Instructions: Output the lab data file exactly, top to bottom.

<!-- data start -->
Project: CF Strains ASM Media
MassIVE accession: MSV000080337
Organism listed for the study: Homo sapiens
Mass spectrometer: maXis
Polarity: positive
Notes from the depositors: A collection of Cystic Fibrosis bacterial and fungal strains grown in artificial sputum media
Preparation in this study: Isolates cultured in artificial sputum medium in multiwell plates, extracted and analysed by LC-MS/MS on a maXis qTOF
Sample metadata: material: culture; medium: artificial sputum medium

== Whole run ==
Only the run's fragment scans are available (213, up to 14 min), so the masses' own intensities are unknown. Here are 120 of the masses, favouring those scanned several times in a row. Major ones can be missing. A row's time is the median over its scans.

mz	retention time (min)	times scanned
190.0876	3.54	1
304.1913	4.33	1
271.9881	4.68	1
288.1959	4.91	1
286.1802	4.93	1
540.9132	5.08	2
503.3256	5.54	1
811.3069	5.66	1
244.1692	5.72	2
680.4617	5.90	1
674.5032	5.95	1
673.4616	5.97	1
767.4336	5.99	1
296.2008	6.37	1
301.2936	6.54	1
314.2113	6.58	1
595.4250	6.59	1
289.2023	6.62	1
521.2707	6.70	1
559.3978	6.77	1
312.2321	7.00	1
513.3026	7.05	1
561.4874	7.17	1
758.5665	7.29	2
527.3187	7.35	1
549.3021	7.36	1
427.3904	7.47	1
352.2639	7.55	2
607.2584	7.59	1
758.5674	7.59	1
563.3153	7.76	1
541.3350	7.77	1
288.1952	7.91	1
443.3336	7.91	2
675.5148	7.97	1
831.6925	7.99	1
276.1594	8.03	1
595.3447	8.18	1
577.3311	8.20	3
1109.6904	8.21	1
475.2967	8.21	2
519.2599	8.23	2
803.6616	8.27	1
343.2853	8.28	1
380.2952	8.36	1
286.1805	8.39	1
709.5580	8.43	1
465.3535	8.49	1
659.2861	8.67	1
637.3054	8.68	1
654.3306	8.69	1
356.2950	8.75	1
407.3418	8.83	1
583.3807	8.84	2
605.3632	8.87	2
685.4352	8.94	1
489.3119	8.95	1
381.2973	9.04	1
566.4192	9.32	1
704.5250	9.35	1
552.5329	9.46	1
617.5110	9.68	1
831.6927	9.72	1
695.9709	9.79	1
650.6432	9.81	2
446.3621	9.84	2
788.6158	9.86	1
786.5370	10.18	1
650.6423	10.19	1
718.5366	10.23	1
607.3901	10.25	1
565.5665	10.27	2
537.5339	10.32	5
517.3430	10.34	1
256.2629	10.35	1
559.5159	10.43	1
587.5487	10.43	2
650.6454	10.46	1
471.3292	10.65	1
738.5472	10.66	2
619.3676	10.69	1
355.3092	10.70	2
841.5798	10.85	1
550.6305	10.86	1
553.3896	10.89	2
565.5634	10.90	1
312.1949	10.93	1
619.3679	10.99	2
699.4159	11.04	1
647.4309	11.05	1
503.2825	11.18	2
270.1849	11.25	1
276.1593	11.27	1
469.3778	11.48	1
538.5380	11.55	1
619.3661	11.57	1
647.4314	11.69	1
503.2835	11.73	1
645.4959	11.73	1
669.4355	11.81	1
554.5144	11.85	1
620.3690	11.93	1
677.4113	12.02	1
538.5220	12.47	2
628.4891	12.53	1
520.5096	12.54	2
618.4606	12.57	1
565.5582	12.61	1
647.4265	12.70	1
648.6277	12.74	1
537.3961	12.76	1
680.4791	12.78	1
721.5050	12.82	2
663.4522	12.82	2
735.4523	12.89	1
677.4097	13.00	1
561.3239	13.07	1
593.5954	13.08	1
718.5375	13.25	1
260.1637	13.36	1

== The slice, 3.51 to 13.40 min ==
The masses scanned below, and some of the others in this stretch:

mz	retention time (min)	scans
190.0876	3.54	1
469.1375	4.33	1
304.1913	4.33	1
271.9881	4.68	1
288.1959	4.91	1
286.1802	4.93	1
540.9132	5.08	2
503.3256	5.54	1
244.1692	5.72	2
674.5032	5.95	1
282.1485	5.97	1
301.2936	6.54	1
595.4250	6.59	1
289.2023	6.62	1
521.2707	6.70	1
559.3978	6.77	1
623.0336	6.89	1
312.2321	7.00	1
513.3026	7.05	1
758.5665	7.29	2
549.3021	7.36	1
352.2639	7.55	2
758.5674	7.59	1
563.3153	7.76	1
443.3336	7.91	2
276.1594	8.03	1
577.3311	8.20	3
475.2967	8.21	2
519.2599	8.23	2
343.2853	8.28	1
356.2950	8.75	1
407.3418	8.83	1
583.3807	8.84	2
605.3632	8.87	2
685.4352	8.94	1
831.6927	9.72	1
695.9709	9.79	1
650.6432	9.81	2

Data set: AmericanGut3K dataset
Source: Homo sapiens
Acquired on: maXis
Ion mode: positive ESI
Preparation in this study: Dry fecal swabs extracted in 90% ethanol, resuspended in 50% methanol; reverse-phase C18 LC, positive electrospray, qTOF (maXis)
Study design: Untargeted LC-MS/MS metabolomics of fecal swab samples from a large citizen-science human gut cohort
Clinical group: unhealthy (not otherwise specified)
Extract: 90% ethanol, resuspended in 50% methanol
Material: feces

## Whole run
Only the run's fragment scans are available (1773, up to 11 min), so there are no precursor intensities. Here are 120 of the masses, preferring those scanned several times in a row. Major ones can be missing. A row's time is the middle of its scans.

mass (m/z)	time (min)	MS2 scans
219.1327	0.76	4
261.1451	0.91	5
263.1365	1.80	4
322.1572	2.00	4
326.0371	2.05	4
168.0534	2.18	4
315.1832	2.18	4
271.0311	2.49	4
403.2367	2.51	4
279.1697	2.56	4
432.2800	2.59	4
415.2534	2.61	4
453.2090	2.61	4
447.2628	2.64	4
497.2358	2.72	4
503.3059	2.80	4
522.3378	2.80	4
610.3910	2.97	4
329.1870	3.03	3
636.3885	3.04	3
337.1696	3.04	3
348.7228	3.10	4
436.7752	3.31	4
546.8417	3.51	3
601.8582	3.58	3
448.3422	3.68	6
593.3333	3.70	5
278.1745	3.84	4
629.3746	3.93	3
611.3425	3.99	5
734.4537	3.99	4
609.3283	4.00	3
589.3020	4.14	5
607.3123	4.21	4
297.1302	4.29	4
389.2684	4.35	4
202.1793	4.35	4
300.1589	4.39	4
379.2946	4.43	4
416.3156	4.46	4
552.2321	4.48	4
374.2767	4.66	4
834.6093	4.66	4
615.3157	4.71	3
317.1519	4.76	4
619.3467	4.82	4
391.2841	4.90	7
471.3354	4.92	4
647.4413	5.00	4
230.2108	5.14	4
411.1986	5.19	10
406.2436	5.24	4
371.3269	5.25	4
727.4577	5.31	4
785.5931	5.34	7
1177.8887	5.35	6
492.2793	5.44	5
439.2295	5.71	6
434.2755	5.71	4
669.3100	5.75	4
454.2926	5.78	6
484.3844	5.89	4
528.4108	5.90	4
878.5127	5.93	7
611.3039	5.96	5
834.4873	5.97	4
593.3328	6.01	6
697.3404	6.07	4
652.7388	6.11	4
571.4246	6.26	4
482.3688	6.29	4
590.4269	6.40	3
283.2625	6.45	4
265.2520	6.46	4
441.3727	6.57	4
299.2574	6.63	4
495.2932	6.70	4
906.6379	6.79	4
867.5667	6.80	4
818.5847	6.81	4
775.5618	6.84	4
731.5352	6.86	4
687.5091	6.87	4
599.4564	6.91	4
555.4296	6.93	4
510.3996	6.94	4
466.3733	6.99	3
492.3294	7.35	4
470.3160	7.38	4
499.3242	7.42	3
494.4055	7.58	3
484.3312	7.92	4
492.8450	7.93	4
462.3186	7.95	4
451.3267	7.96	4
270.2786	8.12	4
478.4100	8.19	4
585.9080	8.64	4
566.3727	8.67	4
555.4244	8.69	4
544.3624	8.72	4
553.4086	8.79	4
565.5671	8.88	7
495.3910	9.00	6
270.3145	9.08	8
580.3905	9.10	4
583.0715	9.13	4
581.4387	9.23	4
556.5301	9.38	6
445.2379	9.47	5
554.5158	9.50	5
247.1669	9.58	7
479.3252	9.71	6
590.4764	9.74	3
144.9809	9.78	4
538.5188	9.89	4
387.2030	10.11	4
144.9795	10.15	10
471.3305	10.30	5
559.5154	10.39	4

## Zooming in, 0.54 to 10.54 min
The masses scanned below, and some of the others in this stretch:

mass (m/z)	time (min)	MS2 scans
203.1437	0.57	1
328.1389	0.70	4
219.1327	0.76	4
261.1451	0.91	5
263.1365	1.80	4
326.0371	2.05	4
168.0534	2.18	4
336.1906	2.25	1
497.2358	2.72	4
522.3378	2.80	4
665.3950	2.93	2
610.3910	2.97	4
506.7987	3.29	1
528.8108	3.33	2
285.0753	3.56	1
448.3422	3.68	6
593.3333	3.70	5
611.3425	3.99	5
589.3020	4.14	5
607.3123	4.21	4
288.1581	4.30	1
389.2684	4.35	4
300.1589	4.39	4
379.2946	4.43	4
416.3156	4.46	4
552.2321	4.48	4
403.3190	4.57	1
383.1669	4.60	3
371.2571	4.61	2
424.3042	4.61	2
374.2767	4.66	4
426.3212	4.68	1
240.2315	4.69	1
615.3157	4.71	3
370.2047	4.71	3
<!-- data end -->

Project: CF Strains ASM Media
MassIVE accession: MSV000080337
Organism listed for the study: Homo sapiens
Mass spectrometer: maXis
Polarity: positive
Notes from the depositors: A collection of Cystic Fibrosis bacterial and fungal strains grown in artificial sputum media
Preparation in this study: Isolates cultured in artificial sputum medium in multiwell plates, extracted and analysed by LC-MS/MS on a maXis qTOF
Sample metadata: material: culture; medium: artificial sputum medium

== Whole run ==
Only the run's fragment scans are available (213, up to 14 min), so the masses' own intensities are unknown. Here are 120 of the masses, favouring those scanned several times in a row. Major ones can be missing. A row's time is the median over its scans.

mz	retention time (min)	times scanned
190.0876	3.54	1
304.1913	4.33	1
271.9881	4.68	1
288.1959	4.91	1
286.1802	4.93	1
540.9132	5.08	2
503.3256	5.54	1
811.3069	5.66	1
244.1692	5.72	2
680.4617	5.90	1
674.5032	5.95	1
673.4616	5.97	1
767.4336	5.99	1
296.2008	6.37	1
301.2936	6.54	1
314.2113	6.58	1
595.4250	6.59	1
289.2023	6.62	1
521.2707	6.70	1
559.3978	6.77	1
312.2321	7.00	1
513.3026	7.05	1
561.4874	7.17	1
758.5665	7.29	2
527.3187	7.35	1
549.3021	7.36	1
427.3904	7.47	1
352.2639	7.55	2
607.2584	7.59	1
758.5674	7.59	1
563.3153	7.76	1
541.3350	7.77	1
288.1952	7.91	1
443.3336	7.91	2
675.5148	7.97	1
831.6925	7.99	1
276.1594	8.03	1
595.3447	8.18	1
577.3311	8.20	3
1109.6904	8.21	1
475.2967	8.21	2
519.2599	8.23	2
803.6616	8.27	1
343.2853	8.28	1
380.2952	8.36	1
286.1805	8.39	1
709.5580	8.43	1
465.3535	8.49	1
659.2861	8.67	1
637.3054	8.68	1
654.3306	8.69	1
356.2950	8.75	1
407.3418	8.83	1
583.3807	8.84	2
605.3632	8.87	2
685.4352	8.94	1
489.3119	8.95	1
381.2973	9.04	1
566.4192	9.32	1
704.5250	9.35	1
552.5329	9.46	1
617.5110	9.68	1
831.6927	9.72	1
695.9709	9.79	1
650.6432	9.81	2
446.3621	9.84	2
788.6158	9.86	1
786.5370	10.18	1
650.6423	10.19	1
718.5366	10.23	1
607.3901	10.25	1
565.5665	10.27	2
537.5339	10.32	5
517.3430	10.34	1
256.2629	10.35	1
559.5159	10.43	1
587.5487	10.43	2
650.6454	10.46	1
471.3292	10.65	1
738.5472	10.66	2
619.3676	10.69	1
355.3092	10.70	2
841.5798	10.85	1
550.6305	10.86	1
553.3896	10.89	2
565.5634	10.90	1
312.1949	10.93	1
619.3679	10.99	2
699.4159	11.04	1
647.4309	11.05	1
503.2825	11.18	2
270.1849	11.25	1
276.1593	11.27	1
469.3778	11.48	1
538.5380	11.55	1
619.3661	11.57	1
647.4314	11.69	1
503.2835	11.73	1
645.4959	11.73	1
669.4355	11.81	1
554.5144	11.85	1
620.3690	11.93	1
677.4113	12.02	1
538.5220	12.47	2
628.4891	12.53	1
520.5096	12.54	2
618.4606	12.57	1
565.5582	12.61	1
647.4265	12.70	1
648.6277	12.74	1
537.3961	12.76	1
680.4791	12.78	1
721.5050	12.82	2
663.4522	12.82	2
735.4523	12.89	1
677.4097	13.00	1
561.3239	13.07	1
593.5954	13.08	1
718.5375	13.25	1
260.1637	13.36	1

== The slice, 3.51 to 13.40 min ==
The masses scanned below, and some of the others in this stretch:

mz	retention time (min)	scans
190.0876	3.54	1
469.1375	4.33	1
304.1913	4.33	1
271.9881	4.68	1
288.1959	4.91	1
286.1802	4.93	1
540.9132	5.08	2
503.3256	5.54	1
244.1692	5.72	2
674.5032	5.95	1
282.1485	5.97	1
301.2936	6.54	1
595.4250	6.59	1
289.2023	6.62	1
521.2707	6.70	1
559.3978	6.77	1
623.0336	6.89	1
312.2321	7.00	1
513.3026	7.05	1
758.5665	7.29	2
549.3021	7.36	1
352.2639	7.55	2
758.5674	7.59	1
563.3153	7.76	1
443.3336	7.91	2
276.1594	8.03	1
577.3311	8.20	3
475.2967	8.21	2
519.2599	8.23	2
343.2853	8.28	1
356.2950	8.75	1
407.3418	8.83	1
583.3807	8.84	2
605.3632	8.87	2
685.4352	8.94	1
831.6927	9.72	1
695.9709	9.79	1
650.6432	9.81	2

Data set: AmericanGut3K dataset
Source: Homo sapiens
Acquired on: maXis
Ion mode: positive ESI
Preparation in this study: Dry fecal swabs extracted in 90% ethanol, resuspended in 50% methanol; reverse-phase C18 LC, positive electrospray, qTOF (maXis)
Study design: Untargeted LC-MS/MS metabolomics of fecal swab samples from a large citizen-science human gut cohort
Clinical group: unhealthy (not otherwise specified)
Extract: 90% ethanol, resuspended in 50% methanol
Material: feces

## Whole run
Only the run's fragment scans are available (1773, up to 11 min), so there are no precursor intensities. Here are 120 of the masses, preferring those scanned several times in a row. Major ones can be missing. A row's time is the middle of its scans.

mass (m/z)	time (min)	MS2 scans
219.1327	0.76	4
261.1451	0.91	5
263.1365	1.80	4
322.1572	2.00	4
326.0371	2.05	4
168.0534	2.18	4
315.1832	2.18	4
271.0311	2.49	4
403.2367	2.51	4
279.1697	2.56	4
432.2800	2.59	4
415.2534	2.61	4
453.2090	2.61	4
447.2628	2.64	4
497.2358	2.72	4
503.3059	2.80	4
522.3378	2.80	4
610.3910	2.97	4
329.1870	3.03	3
636.3885	3.04	3
337.1696	3.04	3
348.7228	3.10	4
436.7752	3.31	4
546.8417	3.51	3
601.8582	3.58	3
448.3422	3.68	6
593.3333	3.70	5
278.1745	3.84	4
629.3746	3.93	3
611.3425	3.99	5
734.4537	3.99	4
609.3283	4.00	3
589.3020	4.14	5
607.3123	4.21	4
297.1302	4.29	4
389.2684	4.35	4
202.1793	4.35	4
300.1589	4.39	4
379.2946	4.43	4
416.3156	4.46	4
552.2321	4.48	4
374.2767	4.66	4
834.6093	4.66	4
615.3157	4.71	3
317.1519	4.76	4
619.3467	4.82	4
391.2841	4.90	7
471.3354	4.92	4
647.4413	5.00	4
230.2108	5.14	4
411.1986	5.19	10
406.2436	5.24	4
371.3269	5.25	4
727.4577	5.31	4
785.5931	5.34	7
1177.8887	5.35	6
492.2793	5.44	5
439.2295	5.71	6
434.2755	5.71	4
669.3100	5.75	4
454.2926	5.78	6
484.3844	5.89	4
528.4108	5.90	4
878.5127	5.93	7
611.3039	5.96	5
834.4873	5.97	4
593.3328	6.01	6
697.3404	6.07	4
652.7388	6.11	4
571.4246	6.26	4
482.3688	6.29	4
590.4269	6.40	3
283.2625	6.45	4
265.2520	6.46	4
441.3727	6.57	4
299.2574	6.63	4
495.2932	6.70	4
906.6379	6.79	4
867.5667	6.80	4
818.5847	6.81	4
775.5618	6.84	4
731.5352	6.86	4
687.5091	6.87	4
599.4564	6.91	4
555.4296	6.93	4
510.3996	6.94	4
466.3733	6.99	3
492.3294	7.35	4
470.3160	7.38	4
499.3242	7.42	3
494.4055	7.58	3
484.3312	7.92	4
492.8450	7.93	4
462.3186	7.95	4
451.3267	7.96	4
270.2786	8.12	4
478.4100	8.19	4
585.9080	8.64	4
566.3727	8.67	4
555.4244	8.69	4
544.3624	8.72	4
553.4086	8.79	4
565.5671	8.88	7
495.3910	9.00	6
270.3145	9.08	8
580.3905	9.10	4
583.0715	9.13	4
581.4387	9.23	4
556.5301	9.38	6
445.2379	9.47	5
554.5158	9.50	5
247.1669	9.58	7
479.3252	9.71	6
590.4764	9.74	3
144.9809	9.78	4
538.5188	9.89	4
387.2030	10.11	4
144.9795	10.15	10
471.3305	10.30	5
559.5154	10.39	4

## Zooming in, 0.54 to 10.54 min
The masses scanned below, and some of the others in this stretch:

mass (m/z)	time (min)	MS2 scans
203.1437	0.57	1
328.1389	0.70	4
219.1327	0.76	4
261.1451	0.91	5
263.1365	1.80	4
326.0371	2.05	4
168.0534	2.18	4
336.1906	2.25	1
497.2358	2.72	4
522.3378	2.80	4
665.3950	2.93	2
610.3910	2.97	4
506.7987	3.29	1
528.8108	3.33	2
285.0753	3.56	1
448.3422	3.68	6
593.3333	3.70	5
611.3425	3.99	5
589.3020	4.14	5
607.3123	4.21	4
288.1581	4.30	1
389.2684	4.35	4
300.1589	4.39	4
379.2946	4.43	4
416.3156	4.46	4
552.2321	4.48	4
403.3190	4.57	1
383.1669	4.60	3
371.2571	4.61	2
424.3042	4.61	2
374.2767	4.66	4
426.3212	4.68	1
240.2315	4.69	1
615.3157	4.71	3
370.2047	4.71	3